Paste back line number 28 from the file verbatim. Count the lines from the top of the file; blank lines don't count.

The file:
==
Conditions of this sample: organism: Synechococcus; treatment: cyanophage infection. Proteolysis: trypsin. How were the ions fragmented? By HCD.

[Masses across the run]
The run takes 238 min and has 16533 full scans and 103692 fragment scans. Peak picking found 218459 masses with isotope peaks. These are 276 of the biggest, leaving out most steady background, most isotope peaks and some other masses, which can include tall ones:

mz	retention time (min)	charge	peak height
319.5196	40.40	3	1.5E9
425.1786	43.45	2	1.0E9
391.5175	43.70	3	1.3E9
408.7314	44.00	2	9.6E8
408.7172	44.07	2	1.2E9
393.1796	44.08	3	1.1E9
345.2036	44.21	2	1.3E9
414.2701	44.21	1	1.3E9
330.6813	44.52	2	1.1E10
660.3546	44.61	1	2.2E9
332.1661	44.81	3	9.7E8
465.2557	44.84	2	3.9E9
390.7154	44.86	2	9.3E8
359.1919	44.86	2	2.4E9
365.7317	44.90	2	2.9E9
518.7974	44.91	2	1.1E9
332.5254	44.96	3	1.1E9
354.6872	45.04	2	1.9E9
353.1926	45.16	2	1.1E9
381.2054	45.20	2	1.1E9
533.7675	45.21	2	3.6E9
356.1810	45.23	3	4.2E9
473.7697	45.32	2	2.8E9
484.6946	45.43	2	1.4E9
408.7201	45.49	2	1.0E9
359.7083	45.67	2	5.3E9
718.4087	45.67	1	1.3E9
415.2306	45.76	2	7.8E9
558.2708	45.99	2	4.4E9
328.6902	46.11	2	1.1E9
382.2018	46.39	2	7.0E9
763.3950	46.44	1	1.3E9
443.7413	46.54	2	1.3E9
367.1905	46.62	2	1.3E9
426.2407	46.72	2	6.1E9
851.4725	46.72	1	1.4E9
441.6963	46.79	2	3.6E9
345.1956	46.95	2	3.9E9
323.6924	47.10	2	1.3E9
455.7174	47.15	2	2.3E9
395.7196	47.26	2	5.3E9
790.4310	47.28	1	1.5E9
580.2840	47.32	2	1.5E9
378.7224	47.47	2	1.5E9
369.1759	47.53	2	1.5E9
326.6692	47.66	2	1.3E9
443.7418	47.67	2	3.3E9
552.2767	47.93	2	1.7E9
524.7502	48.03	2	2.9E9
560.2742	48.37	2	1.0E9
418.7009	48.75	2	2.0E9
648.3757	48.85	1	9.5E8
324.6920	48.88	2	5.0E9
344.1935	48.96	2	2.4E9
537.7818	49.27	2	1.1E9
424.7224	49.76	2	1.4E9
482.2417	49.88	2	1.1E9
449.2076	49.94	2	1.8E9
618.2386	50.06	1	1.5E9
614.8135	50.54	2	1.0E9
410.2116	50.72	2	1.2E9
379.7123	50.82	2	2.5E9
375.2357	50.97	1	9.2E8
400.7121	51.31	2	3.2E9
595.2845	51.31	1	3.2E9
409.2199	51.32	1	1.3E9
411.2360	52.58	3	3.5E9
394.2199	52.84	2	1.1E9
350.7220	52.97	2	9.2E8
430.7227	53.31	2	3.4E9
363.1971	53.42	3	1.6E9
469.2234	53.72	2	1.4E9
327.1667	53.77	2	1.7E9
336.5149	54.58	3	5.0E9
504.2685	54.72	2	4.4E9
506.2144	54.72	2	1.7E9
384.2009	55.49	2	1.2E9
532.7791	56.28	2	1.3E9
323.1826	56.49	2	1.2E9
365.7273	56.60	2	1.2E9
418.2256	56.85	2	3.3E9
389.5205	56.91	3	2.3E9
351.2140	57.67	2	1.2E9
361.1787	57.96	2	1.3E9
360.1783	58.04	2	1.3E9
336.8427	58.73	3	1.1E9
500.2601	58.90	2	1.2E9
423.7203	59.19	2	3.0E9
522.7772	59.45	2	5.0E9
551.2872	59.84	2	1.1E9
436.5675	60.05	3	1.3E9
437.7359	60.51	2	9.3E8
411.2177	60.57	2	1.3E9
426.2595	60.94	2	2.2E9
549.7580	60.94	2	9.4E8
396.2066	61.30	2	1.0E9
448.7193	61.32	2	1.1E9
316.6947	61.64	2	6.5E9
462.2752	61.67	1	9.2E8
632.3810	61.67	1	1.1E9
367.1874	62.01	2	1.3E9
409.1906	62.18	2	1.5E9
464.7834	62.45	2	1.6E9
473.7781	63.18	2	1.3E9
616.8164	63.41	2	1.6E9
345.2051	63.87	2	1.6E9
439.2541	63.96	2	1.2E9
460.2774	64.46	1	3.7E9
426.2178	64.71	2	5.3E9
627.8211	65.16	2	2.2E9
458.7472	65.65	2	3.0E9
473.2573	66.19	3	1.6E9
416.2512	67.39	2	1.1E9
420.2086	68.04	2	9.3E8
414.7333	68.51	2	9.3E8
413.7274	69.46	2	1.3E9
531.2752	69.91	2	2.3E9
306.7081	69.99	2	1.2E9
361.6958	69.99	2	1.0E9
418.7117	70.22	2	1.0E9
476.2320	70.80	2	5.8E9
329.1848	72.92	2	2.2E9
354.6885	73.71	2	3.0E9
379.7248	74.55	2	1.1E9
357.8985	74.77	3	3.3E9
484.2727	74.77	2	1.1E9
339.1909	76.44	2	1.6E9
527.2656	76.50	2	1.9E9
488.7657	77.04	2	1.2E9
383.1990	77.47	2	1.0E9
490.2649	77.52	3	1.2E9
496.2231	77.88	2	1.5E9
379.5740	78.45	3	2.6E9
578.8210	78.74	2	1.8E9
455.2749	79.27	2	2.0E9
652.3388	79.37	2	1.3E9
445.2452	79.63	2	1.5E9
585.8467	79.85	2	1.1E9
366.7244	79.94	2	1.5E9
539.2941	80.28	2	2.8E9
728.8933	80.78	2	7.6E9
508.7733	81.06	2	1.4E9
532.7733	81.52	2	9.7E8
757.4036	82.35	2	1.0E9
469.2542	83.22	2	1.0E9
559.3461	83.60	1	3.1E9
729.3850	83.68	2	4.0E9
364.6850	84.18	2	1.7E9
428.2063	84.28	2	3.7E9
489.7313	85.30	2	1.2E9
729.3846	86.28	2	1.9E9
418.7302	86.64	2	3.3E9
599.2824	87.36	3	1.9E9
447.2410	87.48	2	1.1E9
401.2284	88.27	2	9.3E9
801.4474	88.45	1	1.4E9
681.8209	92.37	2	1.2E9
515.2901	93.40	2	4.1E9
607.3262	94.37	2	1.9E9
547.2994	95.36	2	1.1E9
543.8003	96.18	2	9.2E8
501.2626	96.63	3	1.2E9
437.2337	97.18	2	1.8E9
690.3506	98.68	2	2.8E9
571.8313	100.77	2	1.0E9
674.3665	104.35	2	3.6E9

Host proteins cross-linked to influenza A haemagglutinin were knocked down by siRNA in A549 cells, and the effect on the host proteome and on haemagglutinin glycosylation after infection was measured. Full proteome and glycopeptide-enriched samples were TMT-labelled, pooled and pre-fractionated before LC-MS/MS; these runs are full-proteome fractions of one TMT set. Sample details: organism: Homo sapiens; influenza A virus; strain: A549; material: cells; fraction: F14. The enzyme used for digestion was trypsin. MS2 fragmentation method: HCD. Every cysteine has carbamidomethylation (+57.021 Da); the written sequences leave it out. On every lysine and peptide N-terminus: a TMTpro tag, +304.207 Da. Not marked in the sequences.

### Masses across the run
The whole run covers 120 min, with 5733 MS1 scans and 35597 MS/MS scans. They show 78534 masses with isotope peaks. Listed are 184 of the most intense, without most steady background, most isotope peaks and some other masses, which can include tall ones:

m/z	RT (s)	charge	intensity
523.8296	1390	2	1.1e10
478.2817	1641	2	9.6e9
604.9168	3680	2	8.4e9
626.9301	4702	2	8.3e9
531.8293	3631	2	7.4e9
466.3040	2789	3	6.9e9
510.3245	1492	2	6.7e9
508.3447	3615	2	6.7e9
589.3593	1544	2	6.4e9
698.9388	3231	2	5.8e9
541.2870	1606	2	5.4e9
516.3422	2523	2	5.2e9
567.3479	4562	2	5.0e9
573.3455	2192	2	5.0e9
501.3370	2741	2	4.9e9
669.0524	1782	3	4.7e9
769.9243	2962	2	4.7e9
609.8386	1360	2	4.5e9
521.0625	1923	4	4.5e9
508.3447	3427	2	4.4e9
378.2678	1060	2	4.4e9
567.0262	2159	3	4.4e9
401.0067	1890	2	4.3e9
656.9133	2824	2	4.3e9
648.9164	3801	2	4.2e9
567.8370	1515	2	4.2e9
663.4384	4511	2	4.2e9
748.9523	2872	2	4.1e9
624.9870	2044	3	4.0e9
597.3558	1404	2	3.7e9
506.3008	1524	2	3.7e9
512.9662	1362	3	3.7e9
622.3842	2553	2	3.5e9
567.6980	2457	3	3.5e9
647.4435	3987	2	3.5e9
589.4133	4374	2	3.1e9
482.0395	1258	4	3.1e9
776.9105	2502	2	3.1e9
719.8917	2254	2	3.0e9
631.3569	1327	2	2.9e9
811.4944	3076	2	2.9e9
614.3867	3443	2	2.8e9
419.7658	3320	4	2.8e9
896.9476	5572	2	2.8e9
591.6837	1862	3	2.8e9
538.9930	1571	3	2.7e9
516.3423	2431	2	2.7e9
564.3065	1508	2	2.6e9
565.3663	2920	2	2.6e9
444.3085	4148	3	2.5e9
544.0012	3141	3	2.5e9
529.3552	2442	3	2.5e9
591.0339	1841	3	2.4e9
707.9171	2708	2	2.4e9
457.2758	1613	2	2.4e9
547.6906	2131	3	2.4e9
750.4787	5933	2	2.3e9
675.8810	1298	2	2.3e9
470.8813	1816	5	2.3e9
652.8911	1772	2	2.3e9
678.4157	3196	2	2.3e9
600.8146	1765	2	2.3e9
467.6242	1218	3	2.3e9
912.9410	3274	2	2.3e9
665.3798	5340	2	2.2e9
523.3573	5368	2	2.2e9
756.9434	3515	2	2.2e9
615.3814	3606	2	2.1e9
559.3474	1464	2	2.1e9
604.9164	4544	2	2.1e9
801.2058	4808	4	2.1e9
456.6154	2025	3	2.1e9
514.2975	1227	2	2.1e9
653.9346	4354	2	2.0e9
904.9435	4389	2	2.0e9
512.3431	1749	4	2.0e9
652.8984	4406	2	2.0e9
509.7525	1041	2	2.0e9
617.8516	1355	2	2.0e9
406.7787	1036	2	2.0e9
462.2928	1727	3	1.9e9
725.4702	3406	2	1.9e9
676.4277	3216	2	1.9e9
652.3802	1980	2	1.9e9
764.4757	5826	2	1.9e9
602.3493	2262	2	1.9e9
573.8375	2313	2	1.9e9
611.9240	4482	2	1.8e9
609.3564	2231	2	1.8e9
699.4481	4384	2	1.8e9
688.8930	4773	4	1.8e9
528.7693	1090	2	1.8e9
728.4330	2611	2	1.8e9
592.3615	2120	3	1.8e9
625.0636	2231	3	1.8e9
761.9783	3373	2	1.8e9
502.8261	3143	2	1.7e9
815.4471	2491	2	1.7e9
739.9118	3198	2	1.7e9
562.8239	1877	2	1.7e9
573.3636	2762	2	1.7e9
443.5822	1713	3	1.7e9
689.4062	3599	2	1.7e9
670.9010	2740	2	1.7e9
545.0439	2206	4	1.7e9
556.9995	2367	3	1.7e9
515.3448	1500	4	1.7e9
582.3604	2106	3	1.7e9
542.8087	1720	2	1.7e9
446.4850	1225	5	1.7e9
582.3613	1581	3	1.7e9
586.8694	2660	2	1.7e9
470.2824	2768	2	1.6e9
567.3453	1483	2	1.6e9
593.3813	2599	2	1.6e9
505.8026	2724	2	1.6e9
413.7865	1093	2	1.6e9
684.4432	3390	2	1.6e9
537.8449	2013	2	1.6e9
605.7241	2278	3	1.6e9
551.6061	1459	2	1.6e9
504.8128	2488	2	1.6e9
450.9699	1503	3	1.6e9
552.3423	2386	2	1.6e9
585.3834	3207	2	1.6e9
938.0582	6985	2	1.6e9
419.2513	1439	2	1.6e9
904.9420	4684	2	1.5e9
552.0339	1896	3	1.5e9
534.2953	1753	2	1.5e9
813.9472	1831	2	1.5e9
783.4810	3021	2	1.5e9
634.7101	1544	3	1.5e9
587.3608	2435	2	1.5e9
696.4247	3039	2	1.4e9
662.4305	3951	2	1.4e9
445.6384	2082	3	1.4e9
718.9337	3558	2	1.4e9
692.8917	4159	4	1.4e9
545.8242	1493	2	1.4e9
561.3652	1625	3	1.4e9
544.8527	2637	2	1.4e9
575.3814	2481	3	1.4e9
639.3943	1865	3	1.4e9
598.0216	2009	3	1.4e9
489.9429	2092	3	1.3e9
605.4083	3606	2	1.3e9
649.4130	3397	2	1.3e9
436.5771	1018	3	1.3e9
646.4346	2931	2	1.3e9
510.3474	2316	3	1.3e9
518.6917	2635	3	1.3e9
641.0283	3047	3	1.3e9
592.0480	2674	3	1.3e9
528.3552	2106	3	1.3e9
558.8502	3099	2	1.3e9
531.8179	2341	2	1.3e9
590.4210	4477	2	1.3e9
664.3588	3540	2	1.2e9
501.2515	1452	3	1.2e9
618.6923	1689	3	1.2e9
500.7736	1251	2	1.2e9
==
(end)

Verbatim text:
484.6946	45.43	2	1.4E9